As Election Day draws near, you may want to consider different strategies and methods of providing sound financial advice to your clients. While some approaches during non-election years are still appropriate, there are other ways you can better prepare your clients and their portfolios, whatever the subsequent results might be.
Although an election year might be perceived as a potential stumbling block for progress toward your clients’ financial goals, especially with such uncertainty looming and anxiety brewing, you need to reassure your clients that despite outside circumstances—from the COVID-19 pandemic to an economic recession or even a new policy that comes with the election, the central focus should still remain your clients’ goals. Your clients will find that if they stay focused on their primary financial goals, with some potential short-term adjustments, they can still remain on target to meet them.
However, do not discount how policy changes resulting from an election can lead to some unrest for your clients with regards to their financial planning. In particular, be vigilant about addressing and anticipating such major policy shifts as:
- Tax Rates – Depending on how the tax rates change with new leadership in office, your clients might be affected by both the corporate and individual tax rates, which can have significant consequences for economic growth and personal income taxes as well as small business and capital gains taxes.
- Trade – Based on a candidate-elect’s trade policies, your clients might need to deal with unstable job situations within targeted industries. Overall, if trade policies are harsh on specific industries, those companies might be more tempted to outsource, leaving a tighter job market in our economy. This could result in layoffs or relocations.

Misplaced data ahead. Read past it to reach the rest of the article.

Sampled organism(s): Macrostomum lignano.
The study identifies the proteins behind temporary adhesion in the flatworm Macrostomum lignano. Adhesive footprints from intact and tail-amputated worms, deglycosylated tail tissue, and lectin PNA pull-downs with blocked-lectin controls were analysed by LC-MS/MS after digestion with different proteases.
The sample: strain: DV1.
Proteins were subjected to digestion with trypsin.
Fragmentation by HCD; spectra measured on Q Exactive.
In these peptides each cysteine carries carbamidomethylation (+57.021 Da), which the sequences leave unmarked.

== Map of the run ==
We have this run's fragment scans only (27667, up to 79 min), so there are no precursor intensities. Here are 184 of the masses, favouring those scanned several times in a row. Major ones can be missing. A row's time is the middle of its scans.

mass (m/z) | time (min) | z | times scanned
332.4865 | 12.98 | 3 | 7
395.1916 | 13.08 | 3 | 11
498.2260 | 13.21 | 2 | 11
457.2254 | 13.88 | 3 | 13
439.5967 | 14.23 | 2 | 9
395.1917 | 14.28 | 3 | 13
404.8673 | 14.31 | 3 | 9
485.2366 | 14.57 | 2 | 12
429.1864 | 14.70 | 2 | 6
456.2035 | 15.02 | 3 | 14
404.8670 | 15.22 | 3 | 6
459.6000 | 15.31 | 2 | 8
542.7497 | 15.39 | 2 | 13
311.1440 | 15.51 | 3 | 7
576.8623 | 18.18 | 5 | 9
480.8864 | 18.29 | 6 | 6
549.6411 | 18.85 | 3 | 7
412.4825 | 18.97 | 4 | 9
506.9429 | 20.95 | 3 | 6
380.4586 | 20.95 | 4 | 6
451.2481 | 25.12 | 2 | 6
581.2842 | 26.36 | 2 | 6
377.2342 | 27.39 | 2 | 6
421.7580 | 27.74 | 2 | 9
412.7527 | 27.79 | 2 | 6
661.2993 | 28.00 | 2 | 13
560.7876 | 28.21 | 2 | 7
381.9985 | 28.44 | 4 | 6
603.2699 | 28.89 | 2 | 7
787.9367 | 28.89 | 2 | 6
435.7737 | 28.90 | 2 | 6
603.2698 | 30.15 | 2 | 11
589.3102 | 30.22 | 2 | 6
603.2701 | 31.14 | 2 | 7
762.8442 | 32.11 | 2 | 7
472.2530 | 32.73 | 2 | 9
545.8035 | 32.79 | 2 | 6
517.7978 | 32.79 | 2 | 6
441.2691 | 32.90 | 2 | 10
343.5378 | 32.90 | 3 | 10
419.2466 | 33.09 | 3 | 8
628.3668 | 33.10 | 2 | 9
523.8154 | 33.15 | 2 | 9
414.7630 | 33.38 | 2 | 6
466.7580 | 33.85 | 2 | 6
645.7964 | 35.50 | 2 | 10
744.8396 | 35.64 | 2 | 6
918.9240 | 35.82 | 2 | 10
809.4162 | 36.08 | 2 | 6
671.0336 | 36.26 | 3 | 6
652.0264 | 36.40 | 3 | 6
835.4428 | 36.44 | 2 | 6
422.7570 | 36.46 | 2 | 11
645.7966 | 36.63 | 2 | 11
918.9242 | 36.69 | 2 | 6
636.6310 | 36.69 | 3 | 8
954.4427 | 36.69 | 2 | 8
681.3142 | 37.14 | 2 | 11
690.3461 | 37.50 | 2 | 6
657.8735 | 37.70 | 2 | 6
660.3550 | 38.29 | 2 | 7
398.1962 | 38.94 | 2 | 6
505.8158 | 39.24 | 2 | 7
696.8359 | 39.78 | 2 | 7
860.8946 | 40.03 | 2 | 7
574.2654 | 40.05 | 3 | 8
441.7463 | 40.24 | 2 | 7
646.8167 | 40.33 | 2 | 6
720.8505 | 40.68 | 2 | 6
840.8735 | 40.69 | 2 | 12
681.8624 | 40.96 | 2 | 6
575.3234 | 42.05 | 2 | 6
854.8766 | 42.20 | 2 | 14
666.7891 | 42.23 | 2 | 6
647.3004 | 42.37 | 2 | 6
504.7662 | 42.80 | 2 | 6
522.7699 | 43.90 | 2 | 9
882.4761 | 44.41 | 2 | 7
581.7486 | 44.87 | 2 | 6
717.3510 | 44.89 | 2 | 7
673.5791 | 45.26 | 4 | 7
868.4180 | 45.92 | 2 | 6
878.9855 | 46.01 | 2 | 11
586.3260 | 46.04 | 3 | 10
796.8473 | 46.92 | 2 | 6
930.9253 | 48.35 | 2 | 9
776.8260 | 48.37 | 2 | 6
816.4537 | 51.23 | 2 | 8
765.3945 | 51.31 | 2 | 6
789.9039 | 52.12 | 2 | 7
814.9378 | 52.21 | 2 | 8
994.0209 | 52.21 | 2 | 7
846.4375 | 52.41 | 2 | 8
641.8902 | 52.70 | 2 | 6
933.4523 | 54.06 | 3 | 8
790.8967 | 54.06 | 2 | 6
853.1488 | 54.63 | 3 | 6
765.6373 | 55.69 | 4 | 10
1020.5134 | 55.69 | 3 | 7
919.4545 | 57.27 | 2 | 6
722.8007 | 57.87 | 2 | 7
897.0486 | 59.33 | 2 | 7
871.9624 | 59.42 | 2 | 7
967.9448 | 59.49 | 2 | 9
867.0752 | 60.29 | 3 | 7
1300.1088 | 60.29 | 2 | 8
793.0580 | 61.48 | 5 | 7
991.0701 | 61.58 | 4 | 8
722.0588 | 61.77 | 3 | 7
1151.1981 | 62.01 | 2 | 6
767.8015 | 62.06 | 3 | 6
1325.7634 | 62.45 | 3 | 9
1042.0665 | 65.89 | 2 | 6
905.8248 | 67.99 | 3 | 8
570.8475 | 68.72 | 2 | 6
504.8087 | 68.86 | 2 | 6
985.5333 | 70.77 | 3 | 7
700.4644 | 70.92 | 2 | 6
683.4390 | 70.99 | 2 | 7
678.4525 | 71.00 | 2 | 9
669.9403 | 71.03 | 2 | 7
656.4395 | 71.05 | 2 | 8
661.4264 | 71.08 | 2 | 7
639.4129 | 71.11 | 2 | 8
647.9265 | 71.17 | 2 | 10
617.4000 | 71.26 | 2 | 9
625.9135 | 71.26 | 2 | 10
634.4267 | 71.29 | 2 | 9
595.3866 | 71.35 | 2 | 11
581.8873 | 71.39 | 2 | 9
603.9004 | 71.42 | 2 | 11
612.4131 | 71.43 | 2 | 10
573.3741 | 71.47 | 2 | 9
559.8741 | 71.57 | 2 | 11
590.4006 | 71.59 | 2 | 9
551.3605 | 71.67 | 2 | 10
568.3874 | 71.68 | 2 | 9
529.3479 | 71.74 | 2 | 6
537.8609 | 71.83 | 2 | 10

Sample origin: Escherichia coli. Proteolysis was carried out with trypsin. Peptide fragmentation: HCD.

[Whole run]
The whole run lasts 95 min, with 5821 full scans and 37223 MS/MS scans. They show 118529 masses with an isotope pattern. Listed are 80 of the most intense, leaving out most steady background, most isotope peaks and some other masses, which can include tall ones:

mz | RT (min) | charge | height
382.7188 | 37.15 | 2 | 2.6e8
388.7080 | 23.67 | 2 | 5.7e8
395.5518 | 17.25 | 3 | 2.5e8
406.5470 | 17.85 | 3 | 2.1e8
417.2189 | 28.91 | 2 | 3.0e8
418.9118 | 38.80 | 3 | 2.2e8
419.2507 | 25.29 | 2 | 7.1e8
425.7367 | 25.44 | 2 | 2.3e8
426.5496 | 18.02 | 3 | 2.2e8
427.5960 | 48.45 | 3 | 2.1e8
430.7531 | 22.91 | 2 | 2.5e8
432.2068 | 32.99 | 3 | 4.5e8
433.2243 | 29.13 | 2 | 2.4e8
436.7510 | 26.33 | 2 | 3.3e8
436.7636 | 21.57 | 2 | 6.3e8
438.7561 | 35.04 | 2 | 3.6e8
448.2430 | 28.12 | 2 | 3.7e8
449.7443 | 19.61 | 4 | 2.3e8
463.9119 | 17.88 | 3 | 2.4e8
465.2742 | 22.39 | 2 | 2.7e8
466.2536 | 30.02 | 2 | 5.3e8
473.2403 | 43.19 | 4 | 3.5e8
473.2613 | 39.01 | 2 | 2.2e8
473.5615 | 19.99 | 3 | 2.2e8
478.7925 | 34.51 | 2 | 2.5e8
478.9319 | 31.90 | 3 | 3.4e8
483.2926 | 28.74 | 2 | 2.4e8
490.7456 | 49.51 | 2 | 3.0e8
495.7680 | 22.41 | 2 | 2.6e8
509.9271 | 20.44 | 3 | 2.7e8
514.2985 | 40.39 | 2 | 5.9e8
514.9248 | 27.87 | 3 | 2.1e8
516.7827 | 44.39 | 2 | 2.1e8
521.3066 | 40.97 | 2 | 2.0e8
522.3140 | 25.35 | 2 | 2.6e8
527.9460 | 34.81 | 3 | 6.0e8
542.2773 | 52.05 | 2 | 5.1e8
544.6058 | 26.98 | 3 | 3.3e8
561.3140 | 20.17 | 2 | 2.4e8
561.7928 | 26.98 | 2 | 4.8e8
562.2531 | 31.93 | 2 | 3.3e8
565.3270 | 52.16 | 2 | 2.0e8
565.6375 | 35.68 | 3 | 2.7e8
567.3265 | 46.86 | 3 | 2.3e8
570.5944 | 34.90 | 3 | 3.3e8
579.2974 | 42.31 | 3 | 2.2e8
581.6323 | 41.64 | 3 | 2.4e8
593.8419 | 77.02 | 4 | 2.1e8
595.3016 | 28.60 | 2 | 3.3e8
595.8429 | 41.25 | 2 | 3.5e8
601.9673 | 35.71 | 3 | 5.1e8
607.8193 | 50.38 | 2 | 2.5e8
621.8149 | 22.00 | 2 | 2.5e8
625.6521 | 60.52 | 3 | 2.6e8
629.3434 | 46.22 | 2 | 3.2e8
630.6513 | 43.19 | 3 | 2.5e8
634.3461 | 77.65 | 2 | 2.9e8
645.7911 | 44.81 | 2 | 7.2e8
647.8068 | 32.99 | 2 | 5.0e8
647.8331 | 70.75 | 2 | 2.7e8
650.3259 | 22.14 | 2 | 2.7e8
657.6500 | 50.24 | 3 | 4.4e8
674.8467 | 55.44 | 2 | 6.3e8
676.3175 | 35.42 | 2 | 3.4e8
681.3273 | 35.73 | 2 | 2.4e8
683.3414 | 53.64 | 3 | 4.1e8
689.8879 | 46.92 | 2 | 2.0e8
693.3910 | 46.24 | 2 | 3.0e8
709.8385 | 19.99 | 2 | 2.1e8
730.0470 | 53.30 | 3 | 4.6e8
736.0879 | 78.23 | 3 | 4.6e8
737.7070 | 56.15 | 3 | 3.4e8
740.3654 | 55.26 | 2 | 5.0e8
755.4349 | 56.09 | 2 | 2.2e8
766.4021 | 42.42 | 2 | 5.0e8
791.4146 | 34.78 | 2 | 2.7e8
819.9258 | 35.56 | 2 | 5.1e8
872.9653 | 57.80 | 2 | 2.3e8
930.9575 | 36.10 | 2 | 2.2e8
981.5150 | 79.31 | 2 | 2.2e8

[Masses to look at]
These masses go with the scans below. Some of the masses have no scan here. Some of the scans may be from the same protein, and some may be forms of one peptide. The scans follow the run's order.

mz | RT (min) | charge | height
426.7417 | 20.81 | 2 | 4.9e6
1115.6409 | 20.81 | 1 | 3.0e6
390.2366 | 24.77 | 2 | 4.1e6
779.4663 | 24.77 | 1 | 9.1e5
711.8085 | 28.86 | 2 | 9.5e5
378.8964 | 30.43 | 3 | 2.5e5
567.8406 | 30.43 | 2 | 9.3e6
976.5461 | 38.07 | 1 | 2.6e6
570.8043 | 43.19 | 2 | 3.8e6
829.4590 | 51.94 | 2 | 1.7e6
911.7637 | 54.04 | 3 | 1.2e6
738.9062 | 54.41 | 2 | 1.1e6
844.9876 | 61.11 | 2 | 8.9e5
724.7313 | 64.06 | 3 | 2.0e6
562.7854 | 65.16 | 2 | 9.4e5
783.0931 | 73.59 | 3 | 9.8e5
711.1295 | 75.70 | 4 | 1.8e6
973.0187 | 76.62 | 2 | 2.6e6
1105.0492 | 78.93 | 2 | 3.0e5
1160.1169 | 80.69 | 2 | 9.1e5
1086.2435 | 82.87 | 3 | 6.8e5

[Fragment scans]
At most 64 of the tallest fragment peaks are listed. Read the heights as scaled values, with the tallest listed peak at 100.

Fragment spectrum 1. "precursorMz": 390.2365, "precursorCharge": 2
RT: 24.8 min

- Regulations – Yet again, the policies here can also affect employment opportunities for your clients. If regulations are obstructive to growth and expansion, these companies won’t offer as many job opportunities. On the other hand, if regulations are reduced too much, there could be costly legal risks associated with employee or product safety, for instance. All of this plays a role in your client’s professional life. Mostly, trade and regulation alike are central to an economy, unemployment rates, company growth opportunities, and employee wages.
- Interest Rates – While this relates more to Federal Reserve policy, identifying how policies could impact interest rates and the cost of borrowing has an effect on a client’s ability to borrow for the new home, business or college education, for instance.